email signature mistakes

5 Email Signature Killers

I just received an email from a colleague. Below her email in the signature block were four words that packed the potential to do some serious damage:

“Sent from my iPhone.”

More on that in a moment. First, you must appreciate the position of the email signature. It’s the tagline of communication. The “what do you think of me now?” The lasting impression.

Some of us have signatures that do the job. Others go beyond and perform a bit of marketing magic. And a few of us are hacking away at our credibility with each message we send out. Here are five email signature don’ts that top my list:

 

1) Sent from my iPhone

Wow, you own an iPhone? I’m so impressed.

Whatever your reason for including this disclaimer, a good share of your audience thinks you’re a mobile snob.

No offense. The phone wars have turned many ordinary people into fiercely loyal brand evangelists. You may be proud of your preferred mobile platform, but many of your recipients have pledged allegiance to the other guys. What if they think you’re a loser for being “one of Them”?

Stupid, right? Totally. Is it worth subjecting yourself to unnecessary judgment? Totally not.

If you feel compelled to include a mobile proviso, I recommend saying, “Sent from my mobile phone.”

Tip: Check your mobile sig even if you didn’t intentionally add the mobile disclaimer. On many devices, it’s included by default.

 

2) Let’s talk about Jesus

That inspirational nugget of scripture in your email sig proclaims your religious pride. It also makes some of your business contacts feel squeamish as hell.

I once belonged to a business network where a handful of people would pray together before the meeting began. I asked one of them why he chose this venue to engage in the gospel. His response: “Because I owe my company’s success to Jesus.”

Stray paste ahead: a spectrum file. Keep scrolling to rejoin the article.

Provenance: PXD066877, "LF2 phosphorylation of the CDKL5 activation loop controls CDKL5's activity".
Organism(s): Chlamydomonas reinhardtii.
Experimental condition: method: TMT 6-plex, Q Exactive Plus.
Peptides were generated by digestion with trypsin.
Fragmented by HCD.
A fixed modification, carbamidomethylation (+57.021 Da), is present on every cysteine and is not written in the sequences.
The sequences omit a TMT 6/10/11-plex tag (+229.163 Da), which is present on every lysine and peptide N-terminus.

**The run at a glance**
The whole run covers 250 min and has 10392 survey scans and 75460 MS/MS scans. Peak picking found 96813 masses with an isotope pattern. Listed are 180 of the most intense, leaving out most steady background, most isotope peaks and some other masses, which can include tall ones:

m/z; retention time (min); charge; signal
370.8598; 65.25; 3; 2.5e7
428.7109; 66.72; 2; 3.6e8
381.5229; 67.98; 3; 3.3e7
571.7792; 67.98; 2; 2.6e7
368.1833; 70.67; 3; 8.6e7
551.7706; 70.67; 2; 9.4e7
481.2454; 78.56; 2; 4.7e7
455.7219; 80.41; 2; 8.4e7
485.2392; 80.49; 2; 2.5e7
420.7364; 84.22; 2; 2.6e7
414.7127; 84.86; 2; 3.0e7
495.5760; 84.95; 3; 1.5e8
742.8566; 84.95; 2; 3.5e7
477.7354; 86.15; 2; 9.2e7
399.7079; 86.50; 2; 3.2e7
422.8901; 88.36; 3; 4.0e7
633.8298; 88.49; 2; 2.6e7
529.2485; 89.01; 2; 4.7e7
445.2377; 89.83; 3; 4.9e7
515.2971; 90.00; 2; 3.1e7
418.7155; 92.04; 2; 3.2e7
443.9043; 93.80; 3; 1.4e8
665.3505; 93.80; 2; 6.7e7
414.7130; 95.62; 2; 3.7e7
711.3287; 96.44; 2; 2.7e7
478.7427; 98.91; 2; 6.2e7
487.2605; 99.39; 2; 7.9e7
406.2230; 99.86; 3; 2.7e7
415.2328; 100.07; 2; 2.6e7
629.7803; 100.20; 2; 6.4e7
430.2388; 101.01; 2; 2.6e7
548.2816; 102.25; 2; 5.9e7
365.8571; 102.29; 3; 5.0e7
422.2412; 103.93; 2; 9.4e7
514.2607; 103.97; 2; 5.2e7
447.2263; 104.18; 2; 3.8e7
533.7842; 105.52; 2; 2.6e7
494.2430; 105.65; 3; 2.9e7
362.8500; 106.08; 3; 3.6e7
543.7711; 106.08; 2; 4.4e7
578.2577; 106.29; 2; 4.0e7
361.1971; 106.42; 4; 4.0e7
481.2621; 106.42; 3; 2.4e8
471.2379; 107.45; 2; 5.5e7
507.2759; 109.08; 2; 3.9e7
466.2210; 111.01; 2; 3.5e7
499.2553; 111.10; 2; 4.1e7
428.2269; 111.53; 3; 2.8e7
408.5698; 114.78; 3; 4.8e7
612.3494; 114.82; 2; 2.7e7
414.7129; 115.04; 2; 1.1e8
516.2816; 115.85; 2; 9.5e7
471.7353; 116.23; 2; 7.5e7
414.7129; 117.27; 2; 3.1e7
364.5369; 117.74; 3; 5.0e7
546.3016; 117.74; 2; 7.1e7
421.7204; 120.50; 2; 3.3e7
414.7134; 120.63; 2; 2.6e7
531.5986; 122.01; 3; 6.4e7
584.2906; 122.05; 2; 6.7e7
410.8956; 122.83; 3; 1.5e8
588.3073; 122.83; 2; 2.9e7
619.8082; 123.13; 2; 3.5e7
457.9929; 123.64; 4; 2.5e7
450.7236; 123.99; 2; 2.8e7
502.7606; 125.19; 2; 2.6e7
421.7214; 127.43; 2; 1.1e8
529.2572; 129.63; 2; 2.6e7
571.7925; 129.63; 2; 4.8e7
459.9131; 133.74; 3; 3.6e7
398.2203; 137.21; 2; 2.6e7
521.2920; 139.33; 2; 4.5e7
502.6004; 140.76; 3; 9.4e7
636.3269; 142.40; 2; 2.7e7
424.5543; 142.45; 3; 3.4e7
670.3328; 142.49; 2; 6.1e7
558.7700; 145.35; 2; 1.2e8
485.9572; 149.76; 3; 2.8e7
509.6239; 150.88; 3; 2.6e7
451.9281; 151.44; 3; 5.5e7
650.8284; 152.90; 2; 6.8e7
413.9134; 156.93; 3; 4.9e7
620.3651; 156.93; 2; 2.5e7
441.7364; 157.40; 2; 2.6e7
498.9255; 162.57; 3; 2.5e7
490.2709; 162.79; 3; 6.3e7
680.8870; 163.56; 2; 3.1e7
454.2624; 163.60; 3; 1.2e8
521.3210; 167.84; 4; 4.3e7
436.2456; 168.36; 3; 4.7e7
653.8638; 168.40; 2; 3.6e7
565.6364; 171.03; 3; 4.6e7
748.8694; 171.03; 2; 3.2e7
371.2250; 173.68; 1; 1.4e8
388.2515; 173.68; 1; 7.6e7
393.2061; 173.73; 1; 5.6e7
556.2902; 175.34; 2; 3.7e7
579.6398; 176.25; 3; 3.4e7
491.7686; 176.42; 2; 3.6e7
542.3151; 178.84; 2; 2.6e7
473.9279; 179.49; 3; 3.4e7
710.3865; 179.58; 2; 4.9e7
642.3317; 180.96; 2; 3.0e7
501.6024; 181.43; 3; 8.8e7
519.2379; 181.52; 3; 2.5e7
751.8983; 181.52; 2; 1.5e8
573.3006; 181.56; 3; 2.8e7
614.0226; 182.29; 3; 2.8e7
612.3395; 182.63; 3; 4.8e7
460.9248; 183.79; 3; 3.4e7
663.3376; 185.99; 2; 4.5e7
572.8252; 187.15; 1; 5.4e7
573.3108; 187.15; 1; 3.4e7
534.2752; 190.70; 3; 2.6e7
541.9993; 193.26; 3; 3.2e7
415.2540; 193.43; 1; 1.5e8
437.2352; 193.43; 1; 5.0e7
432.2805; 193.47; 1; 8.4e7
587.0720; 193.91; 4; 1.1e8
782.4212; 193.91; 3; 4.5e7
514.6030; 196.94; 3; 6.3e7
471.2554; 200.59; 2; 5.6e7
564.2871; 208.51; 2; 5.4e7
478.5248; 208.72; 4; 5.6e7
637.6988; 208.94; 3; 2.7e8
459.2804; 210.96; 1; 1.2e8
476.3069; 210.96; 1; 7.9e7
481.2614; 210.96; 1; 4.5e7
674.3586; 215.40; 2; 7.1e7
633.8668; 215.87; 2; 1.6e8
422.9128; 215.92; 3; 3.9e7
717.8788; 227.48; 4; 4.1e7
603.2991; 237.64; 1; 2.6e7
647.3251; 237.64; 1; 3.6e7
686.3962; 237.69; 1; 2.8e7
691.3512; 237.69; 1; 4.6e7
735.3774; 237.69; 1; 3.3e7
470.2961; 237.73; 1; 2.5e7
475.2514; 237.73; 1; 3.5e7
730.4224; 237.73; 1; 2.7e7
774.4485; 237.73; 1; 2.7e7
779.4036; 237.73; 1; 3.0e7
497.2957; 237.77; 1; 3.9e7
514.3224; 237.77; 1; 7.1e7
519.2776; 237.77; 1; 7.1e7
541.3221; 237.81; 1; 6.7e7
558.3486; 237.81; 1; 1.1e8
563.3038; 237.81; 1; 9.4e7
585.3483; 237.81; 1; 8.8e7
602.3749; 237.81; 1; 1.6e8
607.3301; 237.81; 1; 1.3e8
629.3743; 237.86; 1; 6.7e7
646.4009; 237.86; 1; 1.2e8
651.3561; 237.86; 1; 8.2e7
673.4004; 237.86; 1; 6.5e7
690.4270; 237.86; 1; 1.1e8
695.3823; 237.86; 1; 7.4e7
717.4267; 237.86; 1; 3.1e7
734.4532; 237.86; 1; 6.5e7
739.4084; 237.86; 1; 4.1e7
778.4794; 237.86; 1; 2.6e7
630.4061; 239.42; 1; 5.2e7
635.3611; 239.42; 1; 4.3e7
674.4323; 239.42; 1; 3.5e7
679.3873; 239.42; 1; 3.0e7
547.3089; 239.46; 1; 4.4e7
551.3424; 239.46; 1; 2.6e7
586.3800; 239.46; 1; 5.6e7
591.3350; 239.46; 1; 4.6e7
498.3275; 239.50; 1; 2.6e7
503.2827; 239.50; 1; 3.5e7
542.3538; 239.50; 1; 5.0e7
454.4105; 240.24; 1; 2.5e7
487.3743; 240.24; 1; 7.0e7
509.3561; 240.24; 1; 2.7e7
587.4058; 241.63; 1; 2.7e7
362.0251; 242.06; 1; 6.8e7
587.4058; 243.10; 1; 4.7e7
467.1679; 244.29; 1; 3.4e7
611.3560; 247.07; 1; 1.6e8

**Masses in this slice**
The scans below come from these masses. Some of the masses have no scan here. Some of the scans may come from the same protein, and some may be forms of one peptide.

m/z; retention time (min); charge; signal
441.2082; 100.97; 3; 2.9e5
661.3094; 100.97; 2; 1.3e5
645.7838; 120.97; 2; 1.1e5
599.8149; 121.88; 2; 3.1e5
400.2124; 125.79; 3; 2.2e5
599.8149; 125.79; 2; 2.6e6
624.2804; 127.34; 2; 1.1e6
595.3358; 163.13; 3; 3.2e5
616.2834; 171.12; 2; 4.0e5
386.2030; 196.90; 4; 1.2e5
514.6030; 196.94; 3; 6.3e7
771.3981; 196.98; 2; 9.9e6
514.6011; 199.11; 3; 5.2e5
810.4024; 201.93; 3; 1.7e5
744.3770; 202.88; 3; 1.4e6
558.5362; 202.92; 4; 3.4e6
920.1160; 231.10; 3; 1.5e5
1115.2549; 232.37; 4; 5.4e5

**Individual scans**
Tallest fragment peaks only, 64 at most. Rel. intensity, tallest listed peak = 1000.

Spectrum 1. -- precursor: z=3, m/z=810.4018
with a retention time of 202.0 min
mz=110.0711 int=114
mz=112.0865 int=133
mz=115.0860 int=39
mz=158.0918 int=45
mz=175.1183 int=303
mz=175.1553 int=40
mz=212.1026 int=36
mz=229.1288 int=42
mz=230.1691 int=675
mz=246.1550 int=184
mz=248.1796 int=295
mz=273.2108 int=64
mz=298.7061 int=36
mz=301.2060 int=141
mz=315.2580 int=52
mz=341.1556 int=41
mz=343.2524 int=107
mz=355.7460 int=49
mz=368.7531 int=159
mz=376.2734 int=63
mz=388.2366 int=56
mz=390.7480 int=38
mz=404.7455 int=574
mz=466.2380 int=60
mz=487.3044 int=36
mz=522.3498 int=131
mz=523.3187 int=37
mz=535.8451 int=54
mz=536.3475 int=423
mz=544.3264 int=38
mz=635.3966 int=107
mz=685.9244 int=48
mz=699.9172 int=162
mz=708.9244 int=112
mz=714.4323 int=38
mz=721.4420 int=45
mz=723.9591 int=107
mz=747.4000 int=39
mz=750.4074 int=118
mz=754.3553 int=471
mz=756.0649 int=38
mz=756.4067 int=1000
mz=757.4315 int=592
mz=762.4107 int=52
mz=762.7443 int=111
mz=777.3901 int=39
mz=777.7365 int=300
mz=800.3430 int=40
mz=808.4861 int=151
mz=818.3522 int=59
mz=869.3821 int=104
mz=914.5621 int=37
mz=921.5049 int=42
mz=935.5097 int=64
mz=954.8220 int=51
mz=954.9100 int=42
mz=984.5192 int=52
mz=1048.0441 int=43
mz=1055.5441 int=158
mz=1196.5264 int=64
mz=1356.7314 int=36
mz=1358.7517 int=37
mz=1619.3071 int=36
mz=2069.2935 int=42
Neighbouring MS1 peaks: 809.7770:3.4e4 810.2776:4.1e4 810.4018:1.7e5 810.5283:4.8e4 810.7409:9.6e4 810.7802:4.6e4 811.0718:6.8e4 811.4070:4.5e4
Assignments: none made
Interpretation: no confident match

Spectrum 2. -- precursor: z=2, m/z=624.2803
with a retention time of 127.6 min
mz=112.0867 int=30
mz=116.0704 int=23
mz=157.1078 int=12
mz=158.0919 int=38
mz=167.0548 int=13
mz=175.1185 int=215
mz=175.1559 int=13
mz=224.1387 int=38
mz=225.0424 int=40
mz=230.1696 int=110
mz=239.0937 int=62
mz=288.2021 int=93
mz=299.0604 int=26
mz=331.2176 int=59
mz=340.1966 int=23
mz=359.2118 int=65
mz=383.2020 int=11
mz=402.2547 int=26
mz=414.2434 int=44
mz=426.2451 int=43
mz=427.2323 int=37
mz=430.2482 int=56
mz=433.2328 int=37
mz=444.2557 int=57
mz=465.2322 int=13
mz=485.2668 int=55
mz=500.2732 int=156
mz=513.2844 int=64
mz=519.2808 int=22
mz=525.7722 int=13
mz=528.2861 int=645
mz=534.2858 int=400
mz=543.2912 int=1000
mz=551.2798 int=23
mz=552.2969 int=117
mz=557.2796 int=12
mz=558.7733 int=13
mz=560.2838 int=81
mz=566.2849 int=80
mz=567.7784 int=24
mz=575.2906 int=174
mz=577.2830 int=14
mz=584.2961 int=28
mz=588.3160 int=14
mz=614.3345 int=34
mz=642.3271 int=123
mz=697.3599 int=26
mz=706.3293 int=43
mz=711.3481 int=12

Crediting your business success to a deity rather than the person in your network who brought you that sweet referral last week is your choice.

Blasphemous as it may seem, some don’t share your views. Some see using religion in a business context as sacrilege. Is your position on the subject worth alienating a customer or prospect?

PS: Disregard this advice if you work in a religious organization.

PPS: The religion rule applies to politics, professional sports teams and any other personal conviction you don’t share with 100 percent of your audience.

 

3) “Signing” with cursive/handwriting fonts

Please respect my intelligence. It’s no coincidence that simulated-hand-scribed name at the bottom of your email happens to exactly match the Lucida Handwriting font.

Or Comic Sans. Or Brush Script. Or any other overused, silly looking typeface that doesn’t look anything like a person’s signature.

If that doesn’t convince you to change it to Arial, handwriting fonts have technical shortcomings, too. If I don’t have your particular font on my computer, it will be substituted with one that may look entirely different. In some cases, it will appear as digital gibberish.

Stick to a simple font to avoid problems.

Pro Tip: That scan of your handwritten signature may not show up at all since many email readers block images. Again, go with a plain typeface.

 

4) The tacky, prefab sign-off

Does your signature file include “Sincerely” above your name? Let us celebrate the time you save with that stroke of genius.

You may save one second with each email by having Sincerely, Yours truly or Have a great day prefilled. It pales in comparison to the insult you deliver.

Your recipient wants to feel your correspondence is actually sincere. If every email from you says “Thank you” at the bottom, it gets old. Unimaginative. Lazy. “Best regards” isn’t an appropriate closing after you delivered some serious news. “Best regards” also isn’t a natural way to end a message to a close friend.